There is "no alternative plan on the table" to Britain's Brexit deal negotiated with the European Union and a rejection by parliament risks sending the U.K. "back to square one with all the division and uncertainty that comes with it," Prime Minister Theresa May wrote in a column in The Sun newspaper.
May said the Northern Ireland "backstop" - a plan that involves keeping the U.K. within an EU customs union even after a 21-month planned transition period - would ensure there would be "no problems on the Irish border" even if not all arrangements are settled in time for the U.K.'s withdrawal.
The backstop is "an insurance policy" that her government does not expect to use and the U.K. will not become stuck with it, May said.
The "backstop" is the focal point of hostility among Brexiteers who say May's deal leaves the U.K. in perpetual limbo, unable to escape the bloc's influence. Several members of May's cabinet resigned on Friday amid a gathering plot to oust her from the leadership.
British Prime Minister Theresa May said on Sunday toppling her would risk delaying Brexit and she would not let talk of a leadership challenge distract her from a critical week of negotiations with Brussels.
In the days since she unveiled a draft EU divorce deal, May's premiership has been thrust into crisis. Several ministers, including her Brexit minister, have resigned and some of her lawmakers are seeking to oust her.
More than two years after the United Kingdom voted to leave the EU, it is still unclear how, on what terms or even if it will leave as planned on March 29, 2019.
May has vowed to fight on, but with both pro-EU and pro-Brexit lawmakers unhappy with the draft agreement, it is not clear she will be able to win the backing of parliament for it, raising the risk Britain leaves the EU without a deal.
"These next seven days are going to be critical, they are about the future of this country," May told Sky News. "I am not going to be distracted from the important job."
"A change of leadership at this point isn't going to make the negotiations any easier ... what it will do is mean that there is a risk that actually we delay the negotiations and that is a risk that Brexit gets delayed or frustrated."
To trigger a confidence vote, 48 of her Conservative lawmakers must submit a letter to the chairman of the party's so-called 1922 committee, Graham Brady.
More than 20 lawmakers have said publicly that they have done so, but others are thought to have submitted letters confidentially. Brady told BBC Radio on Sunday the 48 threshold had not yet been reached.
Brady said he thought it was likely May would win any confidence vote, making her immune to another challenge for 12 months under the party's rules.
Mark Francois, one lawmaker who has submitted a letter, said he expected some colleagues were taking soundings from local party members over the weekend before making a decision.
At the centre of concerns over the deal is the Northern Irish backstop, an insurance policy to avoid a return to border checks between the British province and EU-member Ireland.
Critics say it would leave Britain bound to the EU in perpetuity and risks dividing the United Kingdom by aligning Northern Ireland more closely with the EU's customs rules and production standards than mainland Britain.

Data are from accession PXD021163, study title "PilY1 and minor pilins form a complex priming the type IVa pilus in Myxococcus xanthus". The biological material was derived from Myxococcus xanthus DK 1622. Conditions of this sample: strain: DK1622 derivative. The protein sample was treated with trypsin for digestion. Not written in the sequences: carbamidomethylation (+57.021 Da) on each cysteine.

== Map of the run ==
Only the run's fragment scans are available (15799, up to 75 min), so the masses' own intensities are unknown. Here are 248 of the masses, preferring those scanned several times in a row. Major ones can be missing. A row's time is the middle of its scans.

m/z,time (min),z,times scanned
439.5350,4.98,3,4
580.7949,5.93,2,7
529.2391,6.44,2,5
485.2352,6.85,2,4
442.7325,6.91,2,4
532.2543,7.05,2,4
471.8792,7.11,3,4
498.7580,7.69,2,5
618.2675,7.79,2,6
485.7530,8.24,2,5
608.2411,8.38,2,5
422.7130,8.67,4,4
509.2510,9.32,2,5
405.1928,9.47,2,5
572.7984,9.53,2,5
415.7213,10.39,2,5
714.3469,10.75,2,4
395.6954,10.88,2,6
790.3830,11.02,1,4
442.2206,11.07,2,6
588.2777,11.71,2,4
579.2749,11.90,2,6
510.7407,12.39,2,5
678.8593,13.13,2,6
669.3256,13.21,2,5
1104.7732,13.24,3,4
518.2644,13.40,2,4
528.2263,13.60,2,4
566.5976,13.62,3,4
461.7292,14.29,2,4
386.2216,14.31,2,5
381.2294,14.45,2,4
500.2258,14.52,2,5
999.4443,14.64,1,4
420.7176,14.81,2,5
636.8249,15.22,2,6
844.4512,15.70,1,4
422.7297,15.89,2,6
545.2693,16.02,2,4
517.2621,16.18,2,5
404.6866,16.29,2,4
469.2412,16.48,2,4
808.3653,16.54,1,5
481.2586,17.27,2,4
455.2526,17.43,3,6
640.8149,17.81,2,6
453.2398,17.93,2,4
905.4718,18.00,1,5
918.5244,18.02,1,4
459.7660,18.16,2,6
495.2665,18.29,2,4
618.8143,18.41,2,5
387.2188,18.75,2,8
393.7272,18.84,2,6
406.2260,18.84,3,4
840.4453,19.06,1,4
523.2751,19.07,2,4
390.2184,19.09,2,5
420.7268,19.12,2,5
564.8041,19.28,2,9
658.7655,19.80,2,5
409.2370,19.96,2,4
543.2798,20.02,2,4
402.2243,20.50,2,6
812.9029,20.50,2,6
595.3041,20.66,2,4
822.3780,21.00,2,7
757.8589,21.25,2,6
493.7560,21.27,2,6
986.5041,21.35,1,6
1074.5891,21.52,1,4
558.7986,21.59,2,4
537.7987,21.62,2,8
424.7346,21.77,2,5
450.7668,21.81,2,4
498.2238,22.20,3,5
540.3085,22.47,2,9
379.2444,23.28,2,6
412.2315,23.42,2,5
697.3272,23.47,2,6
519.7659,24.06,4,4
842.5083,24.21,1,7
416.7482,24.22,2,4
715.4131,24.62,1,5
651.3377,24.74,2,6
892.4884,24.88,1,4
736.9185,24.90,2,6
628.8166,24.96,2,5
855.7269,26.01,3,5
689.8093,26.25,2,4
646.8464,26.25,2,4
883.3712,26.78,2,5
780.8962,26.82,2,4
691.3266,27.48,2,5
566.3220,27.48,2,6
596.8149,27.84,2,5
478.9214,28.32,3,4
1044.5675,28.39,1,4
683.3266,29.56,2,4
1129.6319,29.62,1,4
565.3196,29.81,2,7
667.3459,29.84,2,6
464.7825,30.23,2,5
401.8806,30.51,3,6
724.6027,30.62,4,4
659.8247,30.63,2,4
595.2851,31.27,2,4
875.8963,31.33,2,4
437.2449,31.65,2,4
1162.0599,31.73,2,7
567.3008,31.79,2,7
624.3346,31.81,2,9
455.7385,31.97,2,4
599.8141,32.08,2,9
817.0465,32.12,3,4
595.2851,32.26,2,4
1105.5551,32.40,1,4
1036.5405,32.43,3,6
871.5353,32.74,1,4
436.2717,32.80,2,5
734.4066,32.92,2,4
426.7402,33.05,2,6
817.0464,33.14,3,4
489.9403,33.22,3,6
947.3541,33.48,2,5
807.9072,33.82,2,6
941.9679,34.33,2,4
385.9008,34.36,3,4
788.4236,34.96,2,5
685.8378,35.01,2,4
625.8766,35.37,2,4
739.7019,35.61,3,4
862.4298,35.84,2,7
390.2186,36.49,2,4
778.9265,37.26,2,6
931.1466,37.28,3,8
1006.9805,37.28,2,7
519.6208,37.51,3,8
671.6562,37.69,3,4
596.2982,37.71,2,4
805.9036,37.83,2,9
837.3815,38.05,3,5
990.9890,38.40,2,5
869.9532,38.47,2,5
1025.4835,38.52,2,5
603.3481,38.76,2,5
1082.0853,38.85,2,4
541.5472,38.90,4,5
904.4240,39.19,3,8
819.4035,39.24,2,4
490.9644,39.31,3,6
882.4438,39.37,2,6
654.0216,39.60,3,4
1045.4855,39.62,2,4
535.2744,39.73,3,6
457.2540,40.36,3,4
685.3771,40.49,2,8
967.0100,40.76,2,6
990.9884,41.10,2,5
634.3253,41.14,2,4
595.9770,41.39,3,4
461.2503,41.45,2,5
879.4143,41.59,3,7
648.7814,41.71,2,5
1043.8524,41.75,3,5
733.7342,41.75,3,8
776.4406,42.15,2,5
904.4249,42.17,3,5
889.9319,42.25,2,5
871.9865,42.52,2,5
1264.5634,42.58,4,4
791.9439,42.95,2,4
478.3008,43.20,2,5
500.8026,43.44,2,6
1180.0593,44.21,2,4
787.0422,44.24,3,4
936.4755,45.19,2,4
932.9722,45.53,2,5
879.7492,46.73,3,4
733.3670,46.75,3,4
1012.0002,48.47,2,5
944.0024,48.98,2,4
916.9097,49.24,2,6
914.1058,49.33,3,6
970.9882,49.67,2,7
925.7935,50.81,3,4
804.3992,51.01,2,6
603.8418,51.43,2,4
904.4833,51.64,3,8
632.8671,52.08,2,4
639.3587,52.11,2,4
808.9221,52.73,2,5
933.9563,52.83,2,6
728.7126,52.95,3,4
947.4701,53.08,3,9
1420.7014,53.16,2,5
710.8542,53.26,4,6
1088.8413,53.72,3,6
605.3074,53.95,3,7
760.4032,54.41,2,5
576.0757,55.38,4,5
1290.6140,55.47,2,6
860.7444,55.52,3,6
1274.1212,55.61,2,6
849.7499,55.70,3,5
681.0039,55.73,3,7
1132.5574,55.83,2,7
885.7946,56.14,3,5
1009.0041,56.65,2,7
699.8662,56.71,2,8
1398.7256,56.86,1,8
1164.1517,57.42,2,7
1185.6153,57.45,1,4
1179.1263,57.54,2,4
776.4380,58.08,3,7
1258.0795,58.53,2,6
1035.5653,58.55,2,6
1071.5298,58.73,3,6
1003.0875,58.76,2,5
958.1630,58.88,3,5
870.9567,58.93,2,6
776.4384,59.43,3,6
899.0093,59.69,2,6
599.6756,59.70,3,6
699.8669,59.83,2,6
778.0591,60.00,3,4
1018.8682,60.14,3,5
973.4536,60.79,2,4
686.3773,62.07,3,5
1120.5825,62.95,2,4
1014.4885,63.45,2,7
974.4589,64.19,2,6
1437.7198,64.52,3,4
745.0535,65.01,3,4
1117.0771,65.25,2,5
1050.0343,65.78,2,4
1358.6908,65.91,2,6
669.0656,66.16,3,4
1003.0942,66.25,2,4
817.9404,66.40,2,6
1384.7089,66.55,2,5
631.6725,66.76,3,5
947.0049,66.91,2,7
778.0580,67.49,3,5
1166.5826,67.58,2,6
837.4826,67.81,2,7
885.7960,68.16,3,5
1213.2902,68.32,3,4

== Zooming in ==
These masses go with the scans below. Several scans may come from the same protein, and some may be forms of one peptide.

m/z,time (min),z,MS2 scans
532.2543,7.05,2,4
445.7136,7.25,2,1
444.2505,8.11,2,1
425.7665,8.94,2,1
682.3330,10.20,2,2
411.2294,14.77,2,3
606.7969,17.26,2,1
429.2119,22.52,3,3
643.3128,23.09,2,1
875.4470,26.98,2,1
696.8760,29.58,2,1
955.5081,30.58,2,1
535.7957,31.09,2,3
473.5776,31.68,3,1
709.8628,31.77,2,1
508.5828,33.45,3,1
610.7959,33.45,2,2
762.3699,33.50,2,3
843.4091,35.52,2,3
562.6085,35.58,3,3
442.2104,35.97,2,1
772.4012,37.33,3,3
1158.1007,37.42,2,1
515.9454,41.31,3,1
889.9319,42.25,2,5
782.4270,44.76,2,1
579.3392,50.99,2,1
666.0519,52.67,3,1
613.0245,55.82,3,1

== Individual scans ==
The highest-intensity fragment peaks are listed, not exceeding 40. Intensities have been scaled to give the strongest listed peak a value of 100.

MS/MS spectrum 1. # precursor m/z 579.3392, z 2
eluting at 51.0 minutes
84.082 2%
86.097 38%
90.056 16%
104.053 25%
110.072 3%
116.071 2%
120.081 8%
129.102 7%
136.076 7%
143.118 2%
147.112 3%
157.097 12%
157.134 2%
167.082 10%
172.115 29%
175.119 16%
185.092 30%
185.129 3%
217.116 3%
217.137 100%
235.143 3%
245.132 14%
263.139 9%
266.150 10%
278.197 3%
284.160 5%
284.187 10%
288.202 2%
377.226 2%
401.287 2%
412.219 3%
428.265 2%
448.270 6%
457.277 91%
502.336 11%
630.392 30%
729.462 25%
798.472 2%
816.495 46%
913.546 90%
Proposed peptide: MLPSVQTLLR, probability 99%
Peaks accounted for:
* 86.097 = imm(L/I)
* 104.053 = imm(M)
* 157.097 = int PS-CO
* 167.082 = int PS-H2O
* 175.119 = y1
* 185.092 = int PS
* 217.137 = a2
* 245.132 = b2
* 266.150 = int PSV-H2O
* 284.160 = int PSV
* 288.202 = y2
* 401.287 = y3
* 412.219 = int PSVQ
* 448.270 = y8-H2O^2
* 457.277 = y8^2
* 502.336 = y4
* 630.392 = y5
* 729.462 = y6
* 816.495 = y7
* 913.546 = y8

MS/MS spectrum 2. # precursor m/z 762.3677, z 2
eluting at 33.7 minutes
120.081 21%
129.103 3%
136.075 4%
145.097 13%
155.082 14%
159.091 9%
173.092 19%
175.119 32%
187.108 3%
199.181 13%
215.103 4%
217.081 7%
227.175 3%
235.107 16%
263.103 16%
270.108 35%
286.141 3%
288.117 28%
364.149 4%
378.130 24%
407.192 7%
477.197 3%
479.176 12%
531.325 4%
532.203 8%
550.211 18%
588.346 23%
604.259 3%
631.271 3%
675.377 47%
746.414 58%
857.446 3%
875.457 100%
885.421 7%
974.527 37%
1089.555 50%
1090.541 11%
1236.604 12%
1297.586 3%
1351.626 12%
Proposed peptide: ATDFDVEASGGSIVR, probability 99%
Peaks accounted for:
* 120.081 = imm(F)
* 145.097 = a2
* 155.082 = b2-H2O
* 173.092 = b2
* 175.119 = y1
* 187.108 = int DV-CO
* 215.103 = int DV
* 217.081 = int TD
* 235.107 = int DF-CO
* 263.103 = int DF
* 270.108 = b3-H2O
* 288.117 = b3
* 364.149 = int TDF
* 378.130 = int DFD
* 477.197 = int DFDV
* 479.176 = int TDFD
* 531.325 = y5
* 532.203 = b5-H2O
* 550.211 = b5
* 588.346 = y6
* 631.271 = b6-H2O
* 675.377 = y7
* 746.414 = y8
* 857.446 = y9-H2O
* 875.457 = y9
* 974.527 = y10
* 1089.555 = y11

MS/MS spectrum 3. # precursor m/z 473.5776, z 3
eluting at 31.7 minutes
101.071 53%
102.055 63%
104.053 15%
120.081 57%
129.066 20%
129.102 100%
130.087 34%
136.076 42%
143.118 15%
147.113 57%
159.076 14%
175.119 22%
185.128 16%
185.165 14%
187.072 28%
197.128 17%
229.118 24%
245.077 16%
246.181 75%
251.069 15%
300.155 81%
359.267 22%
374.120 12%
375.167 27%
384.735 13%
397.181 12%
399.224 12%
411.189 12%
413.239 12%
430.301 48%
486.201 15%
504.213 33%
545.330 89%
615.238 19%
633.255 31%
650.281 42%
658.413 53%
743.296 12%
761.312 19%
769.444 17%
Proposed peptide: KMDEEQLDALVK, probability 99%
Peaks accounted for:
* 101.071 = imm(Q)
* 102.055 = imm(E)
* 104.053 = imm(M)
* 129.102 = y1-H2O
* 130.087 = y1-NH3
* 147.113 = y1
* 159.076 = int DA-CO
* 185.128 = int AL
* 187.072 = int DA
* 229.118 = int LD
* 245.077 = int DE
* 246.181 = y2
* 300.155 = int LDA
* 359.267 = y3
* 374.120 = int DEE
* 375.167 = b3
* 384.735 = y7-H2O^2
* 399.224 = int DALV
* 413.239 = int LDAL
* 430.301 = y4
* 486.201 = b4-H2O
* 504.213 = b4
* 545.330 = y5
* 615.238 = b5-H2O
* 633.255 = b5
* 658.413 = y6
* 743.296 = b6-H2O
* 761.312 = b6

The DUP, a small Northern Irish party which props up May's minority government, has threatened to pull its support if the backstop means the province is treated differently from the rest of the United Kingdom.
DUP deputy leader Nigel Dodds said on Sunday it was "time to work for a better deal which does not undermine the integrity of the United Kingdom".
May said negotiations were continuing and she intended to go to Brussels and meet European Commission President Jean-Claude Juncker. She said she would also be speaking to other EU leaders ahead of an EU summit to discuss the deal on Nov. 25.
"We won't agree the leaving part, the withdrawal agreement, until we have got what we want in the future relationship because these two go together. The focus this week will be on the future relationship," she told Sky.
"It is the future relationship that delivers on the Brexit vote."
Former foreign minister Boris Johnson, who resigned in July over May's Brexit plans, said it was "either a tragic illusion or an attempt at deception" to think issues with the exit deal could be remedied in the next stage of talks.
"I have heard it said that this is like a football match, in which we are one-nil down at half-time, but ... we can still pull it back and get the Brexit we want," Johnson wrote in his weekly column for Monday's Daily Telegraph.
"We are about to give the EU the right to veto our departure from the customs union. Why should they let us go?" British newspapers reported that five senior pro-Brexit ministers were working to pressure May to change the deal, but May said she saw no alternative plan on the table.
Former Brexit minister Dominic Raab, who resigned on Thursday in protest at the deal, said he supported May as leader but her deal was "fatally flawed" and she must change course.
"I still think a deal could be done," Raab told the BBC.
"The biggest risk of no deal is taking a bad deal to the House of Commons ... it is very important to take the action now."
Opposition Labour leader Jeremy Corbyn said his party would vote against May's deal and the government should go back to Brussels for further negotiations. He said that was a priority ahead of pushing for a second referendum on the final agreement.
"It's an option for the future, but it's not an option for today, because if we had a referendum tomorrow, what's it going to be on? What's the question going to be?" Corbyn told Sky News.